Bill W. and Dr. Bob

This new production of Sam Shem and Janet Surrey’s tale of the founding of Alcoholics Anonymous is a compelling if long piece of theater.

Timothy Crowe and Patrick Boll in <I>Bill W. and Dr. Bob</I>.
Timothy Crowe and Patrick Boll in Bill W. and Dr. Bob.
(© Joseph E. Reid)

The Huron Club, the downstairs bar at the SoHo Playhouse, has been rechristened “The Sober Café,” at least for the duration of the run of Bill W. and Dr. Bob, Sam Shem and Janet Surrey’s play about the founders of Alcoholics Anonymous. Both doctors, the husband-and-wife playwriting team have developed a startlingly emotional and dramatic script. Still, it can sometimes drag, stretching the play to a restless 130 minutes.

The show starts like any typical AA meeting. Bill Wilson (Patrick Boll) and Dr. Robert Smith (Timothy Crowe) face the audience and introduce themselves with first name, last initial, and an admission that they are alcoholics. “Hi Bill,” the audience answers back in unison. After this initial introduction, we are given a theatricalized account of the two men’s most shameful moments as drunks. We witness Bill nearly beaten to death with a bag of golf clubs during a bar fight. We see Dr. Bob fall down drunk, sobbing like a child. By the time they meet, both men are well-versed with the God-infused rehabilitation programs of the temperance movement…and how they do not work. They quickly realize that the only people who can truly understand and help alcoholics are other drunks.

Crowe registers an especially powerful performance as Dr. Bob. His drunk episodes are truly disturbing: Just imagine, this man, a surgeon by trade, is expected to operate on other human beings. The towering Boll has an appropriately macho swagger, befitting a Wall Street stock broker.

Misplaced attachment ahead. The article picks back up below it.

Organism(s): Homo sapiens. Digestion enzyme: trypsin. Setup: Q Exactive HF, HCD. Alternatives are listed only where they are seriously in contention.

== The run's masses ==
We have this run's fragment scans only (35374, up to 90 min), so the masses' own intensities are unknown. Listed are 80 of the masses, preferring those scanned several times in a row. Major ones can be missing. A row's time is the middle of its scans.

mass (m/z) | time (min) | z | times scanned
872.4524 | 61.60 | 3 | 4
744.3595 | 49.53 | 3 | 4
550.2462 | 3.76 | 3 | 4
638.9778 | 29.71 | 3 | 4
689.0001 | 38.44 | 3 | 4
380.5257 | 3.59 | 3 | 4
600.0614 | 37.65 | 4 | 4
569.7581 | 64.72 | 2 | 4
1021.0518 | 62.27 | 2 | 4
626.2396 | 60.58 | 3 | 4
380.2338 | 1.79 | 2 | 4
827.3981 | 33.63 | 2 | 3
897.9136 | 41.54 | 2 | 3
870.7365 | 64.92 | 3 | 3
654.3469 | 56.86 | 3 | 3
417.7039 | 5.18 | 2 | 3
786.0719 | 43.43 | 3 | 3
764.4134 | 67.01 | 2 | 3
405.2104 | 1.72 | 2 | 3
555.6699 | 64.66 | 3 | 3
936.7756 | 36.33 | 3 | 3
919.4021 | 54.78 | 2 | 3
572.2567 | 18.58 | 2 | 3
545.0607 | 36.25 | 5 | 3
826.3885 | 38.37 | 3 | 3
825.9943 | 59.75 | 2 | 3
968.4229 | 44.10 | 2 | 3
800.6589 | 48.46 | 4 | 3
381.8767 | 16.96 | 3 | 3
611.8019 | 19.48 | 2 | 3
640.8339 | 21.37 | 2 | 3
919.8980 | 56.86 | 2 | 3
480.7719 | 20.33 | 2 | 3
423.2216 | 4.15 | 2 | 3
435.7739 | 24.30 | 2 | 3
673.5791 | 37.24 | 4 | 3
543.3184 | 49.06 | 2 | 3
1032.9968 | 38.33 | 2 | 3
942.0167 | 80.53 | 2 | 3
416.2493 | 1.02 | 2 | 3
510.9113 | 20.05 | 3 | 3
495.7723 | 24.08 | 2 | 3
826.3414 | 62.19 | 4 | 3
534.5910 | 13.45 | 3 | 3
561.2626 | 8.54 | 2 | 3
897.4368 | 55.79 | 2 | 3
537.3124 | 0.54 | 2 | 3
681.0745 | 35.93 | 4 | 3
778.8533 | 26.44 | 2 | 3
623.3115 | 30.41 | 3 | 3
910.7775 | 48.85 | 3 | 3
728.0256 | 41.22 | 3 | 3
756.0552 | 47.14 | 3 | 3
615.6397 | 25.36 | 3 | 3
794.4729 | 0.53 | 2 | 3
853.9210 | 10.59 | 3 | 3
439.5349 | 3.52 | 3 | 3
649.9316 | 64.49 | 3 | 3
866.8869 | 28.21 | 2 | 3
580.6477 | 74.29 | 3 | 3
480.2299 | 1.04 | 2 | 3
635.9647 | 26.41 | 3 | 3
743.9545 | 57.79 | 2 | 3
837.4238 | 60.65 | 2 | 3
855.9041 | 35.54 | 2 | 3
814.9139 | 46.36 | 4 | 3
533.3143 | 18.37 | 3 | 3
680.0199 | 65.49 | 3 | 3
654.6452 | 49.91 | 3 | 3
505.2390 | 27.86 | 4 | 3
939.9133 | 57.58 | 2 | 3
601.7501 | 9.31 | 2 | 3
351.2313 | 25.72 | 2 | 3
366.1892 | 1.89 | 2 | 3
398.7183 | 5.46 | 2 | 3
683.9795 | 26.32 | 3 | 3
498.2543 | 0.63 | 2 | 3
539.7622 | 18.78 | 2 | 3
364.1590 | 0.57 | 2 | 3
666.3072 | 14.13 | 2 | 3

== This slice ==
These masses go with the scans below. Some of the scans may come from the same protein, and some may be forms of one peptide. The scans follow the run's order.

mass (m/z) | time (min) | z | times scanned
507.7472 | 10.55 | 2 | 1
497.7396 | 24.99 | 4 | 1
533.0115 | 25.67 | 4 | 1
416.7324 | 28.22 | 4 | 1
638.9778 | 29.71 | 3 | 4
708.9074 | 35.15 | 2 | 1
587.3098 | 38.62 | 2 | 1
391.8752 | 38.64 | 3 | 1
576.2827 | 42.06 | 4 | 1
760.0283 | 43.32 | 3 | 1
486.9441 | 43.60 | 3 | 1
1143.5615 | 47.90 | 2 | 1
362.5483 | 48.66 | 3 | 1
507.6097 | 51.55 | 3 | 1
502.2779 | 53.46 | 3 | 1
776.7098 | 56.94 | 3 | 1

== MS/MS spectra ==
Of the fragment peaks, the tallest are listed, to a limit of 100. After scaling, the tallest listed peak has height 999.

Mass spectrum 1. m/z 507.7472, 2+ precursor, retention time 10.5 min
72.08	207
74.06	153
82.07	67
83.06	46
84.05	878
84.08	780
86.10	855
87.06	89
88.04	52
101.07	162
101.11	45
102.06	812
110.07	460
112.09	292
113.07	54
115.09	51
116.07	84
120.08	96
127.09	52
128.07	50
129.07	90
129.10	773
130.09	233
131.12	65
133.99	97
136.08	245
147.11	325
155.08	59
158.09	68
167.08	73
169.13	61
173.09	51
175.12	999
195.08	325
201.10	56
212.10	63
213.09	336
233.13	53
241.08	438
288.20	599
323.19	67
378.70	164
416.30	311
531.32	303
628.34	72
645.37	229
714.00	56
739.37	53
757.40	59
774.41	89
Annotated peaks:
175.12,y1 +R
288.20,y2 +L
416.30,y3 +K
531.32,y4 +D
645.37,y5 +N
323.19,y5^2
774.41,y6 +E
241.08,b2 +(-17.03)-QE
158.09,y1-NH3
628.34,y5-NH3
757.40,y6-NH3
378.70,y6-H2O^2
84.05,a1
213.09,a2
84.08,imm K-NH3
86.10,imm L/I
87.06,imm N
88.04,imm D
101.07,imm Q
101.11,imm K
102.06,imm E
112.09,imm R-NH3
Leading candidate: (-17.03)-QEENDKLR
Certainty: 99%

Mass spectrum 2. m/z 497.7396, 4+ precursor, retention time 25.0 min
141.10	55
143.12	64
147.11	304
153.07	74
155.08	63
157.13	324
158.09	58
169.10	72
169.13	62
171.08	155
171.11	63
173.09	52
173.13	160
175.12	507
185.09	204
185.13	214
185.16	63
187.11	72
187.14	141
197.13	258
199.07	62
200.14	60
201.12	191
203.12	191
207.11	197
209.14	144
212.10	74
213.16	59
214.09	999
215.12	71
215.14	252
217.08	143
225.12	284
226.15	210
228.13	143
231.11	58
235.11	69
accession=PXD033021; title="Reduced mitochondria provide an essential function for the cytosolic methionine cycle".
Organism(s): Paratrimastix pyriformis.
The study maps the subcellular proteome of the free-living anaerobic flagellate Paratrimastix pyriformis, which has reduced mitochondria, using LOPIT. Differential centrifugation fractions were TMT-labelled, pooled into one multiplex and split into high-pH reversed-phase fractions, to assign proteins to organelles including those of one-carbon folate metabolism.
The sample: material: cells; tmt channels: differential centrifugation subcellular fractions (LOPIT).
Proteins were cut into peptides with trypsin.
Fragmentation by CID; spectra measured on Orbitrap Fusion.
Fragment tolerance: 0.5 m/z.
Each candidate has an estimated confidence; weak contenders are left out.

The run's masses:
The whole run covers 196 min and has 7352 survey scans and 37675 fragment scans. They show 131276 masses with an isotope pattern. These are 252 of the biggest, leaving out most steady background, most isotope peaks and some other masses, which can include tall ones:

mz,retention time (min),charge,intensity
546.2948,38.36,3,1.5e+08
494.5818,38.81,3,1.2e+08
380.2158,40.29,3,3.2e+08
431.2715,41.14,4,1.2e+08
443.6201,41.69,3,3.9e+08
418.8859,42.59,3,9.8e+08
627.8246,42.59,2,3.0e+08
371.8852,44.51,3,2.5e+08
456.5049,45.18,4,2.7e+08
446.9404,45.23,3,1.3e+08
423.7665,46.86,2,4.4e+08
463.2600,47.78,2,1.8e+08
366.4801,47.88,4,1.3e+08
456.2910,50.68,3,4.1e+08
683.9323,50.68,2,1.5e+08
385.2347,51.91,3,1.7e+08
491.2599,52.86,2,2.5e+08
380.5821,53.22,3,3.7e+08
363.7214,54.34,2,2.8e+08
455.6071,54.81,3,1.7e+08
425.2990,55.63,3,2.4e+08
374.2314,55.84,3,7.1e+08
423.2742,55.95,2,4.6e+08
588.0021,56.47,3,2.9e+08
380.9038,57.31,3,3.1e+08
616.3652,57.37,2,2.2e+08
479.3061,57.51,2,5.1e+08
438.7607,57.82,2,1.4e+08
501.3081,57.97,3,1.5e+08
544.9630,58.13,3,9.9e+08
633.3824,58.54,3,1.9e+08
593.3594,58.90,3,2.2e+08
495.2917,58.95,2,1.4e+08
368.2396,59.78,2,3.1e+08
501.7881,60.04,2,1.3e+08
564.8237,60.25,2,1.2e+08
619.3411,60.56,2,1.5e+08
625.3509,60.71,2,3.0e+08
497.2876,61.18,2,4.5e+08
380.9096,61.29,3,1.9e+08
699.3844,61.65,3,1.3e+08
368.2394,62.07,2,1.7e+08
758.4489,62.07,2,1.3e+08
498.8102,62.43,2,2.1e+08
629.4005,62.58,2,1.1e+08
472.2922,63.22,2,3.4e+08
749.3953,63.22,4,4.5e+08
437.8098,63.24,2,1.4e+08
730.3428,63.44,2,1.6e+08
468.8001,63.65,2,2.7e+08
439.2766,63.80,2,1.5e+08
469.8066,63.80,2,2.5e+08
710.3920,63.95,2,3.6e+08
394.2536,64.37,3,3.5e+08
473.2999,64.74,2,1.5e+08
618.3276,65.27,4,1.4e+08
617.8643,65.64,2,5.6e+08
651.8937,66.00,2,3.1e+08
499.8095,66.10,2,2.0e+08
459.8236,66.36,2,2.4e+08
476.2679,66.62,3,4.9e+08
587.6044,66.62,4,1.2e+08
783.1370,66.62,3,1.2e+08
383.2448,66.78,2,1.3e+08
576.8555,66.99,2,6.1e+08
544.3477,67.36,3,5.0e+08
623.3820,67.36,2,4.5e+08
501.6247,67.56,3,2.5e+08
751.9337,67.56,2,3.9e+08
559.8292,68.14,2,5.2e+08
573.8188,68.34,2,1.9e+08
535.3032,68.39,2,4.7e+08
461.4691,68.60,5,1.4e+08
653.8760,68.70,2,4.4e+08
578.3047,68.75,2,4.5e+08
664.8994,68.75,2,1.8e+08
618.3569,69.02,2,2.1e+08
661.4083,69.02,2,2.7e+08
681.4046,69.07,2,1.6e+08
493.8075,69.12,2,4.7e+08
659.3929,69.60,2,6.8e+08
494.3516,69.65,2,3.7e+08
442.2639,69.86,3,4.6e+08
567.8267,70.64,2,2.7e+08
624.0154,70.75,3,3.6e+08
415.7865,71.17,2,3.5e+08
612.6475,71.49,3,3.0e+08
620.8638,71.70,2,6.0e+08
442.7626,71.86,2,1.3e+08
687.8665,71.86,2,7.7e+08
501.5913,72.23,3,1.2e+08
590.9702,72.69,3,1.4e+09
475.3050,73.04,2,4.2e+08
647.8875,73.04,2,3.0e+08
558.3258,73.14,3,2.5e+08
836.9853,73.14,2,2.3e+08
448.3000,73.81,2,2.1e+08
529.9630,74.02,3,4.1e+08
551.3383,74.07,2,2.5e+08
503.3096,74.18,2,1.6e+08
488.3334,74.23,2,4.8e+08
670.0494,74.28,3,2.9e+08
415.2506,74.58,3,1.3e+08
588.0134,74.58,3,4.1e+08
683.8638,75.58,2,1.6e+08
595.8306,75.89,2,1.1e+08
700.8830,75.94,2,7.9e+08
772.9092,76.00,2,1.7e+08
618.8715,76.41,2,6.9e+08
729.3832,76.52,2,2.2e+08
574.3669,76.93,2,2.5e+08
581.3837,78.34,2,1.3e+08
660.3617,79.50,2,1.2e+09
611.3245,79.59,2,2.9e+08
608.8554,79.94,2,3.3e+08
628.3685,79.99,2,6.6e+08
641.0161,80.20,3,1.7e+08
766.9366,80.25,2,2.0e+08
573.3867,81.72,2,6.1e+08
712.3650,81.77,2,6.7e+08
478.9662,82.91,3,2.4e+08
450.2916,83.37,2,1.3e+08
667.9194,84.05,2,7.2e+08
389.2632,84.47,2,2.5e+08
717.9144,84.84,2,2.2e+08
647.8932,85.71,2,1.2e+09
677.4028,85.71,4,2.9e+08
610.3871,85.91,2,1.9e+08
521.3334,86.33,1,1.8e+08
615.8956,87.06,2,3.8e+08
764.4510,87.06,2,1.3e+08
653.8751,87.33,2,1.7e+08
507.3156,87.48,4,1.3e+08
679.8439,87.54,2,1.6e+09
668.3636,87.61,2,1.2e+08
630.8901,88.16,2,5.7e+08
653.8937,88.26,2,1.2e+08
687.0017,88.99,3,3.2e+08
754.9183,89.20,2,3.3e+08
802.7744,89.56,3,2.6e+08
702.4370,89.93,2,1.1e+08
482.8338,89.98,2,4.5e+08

Denise Cormier and Deborah Hedwall turn in convincing performances as Lois and Anne, the two men’s wives. Their scenes together are some of the most well-written, foreshadowing the formation of Al-Anon, the support group for family members of alcoholics.

Daniel Pearce and Liz Wisan have the herculean tasks of portraying every other man and woman in the play. Both rise to the occasion, especially Wisan, whose falsely genuine Henrietta Seiberling, the evangelical daughter-in-law of the founder of Goodyear Tires, is a comedic highlight.

While this story is certainly worthy of a dramatization, it could easily be condensed into ninety minutes. The play starts to lose steam in the second act as the men begin their crusade to help other alcoholics in an effort to start a national movement. Still, Surrey and Shem have a noble cause and their play has undoubtedly already helped hundreds of people. The show program is laden with ads for 12-step programs and rehab centers.

Beyond its social service, Bill W. and Dr. Bob is a truly fascinating American story that should be seen by a wide audience. The audience for the performance I attended seemed dominated by people who were familiar with the 12-step ethos, nodding their heads and voicing approval for the aphorisms shared on stage. As an outsider, it had the effect of being in a church, the liturgy for which one is unfamiliar. You may want to join by the end, or you may want hightail it to the nearest non-sober café. As Bill W. and Dr. Bob might remind you, it is always ultimately your choice.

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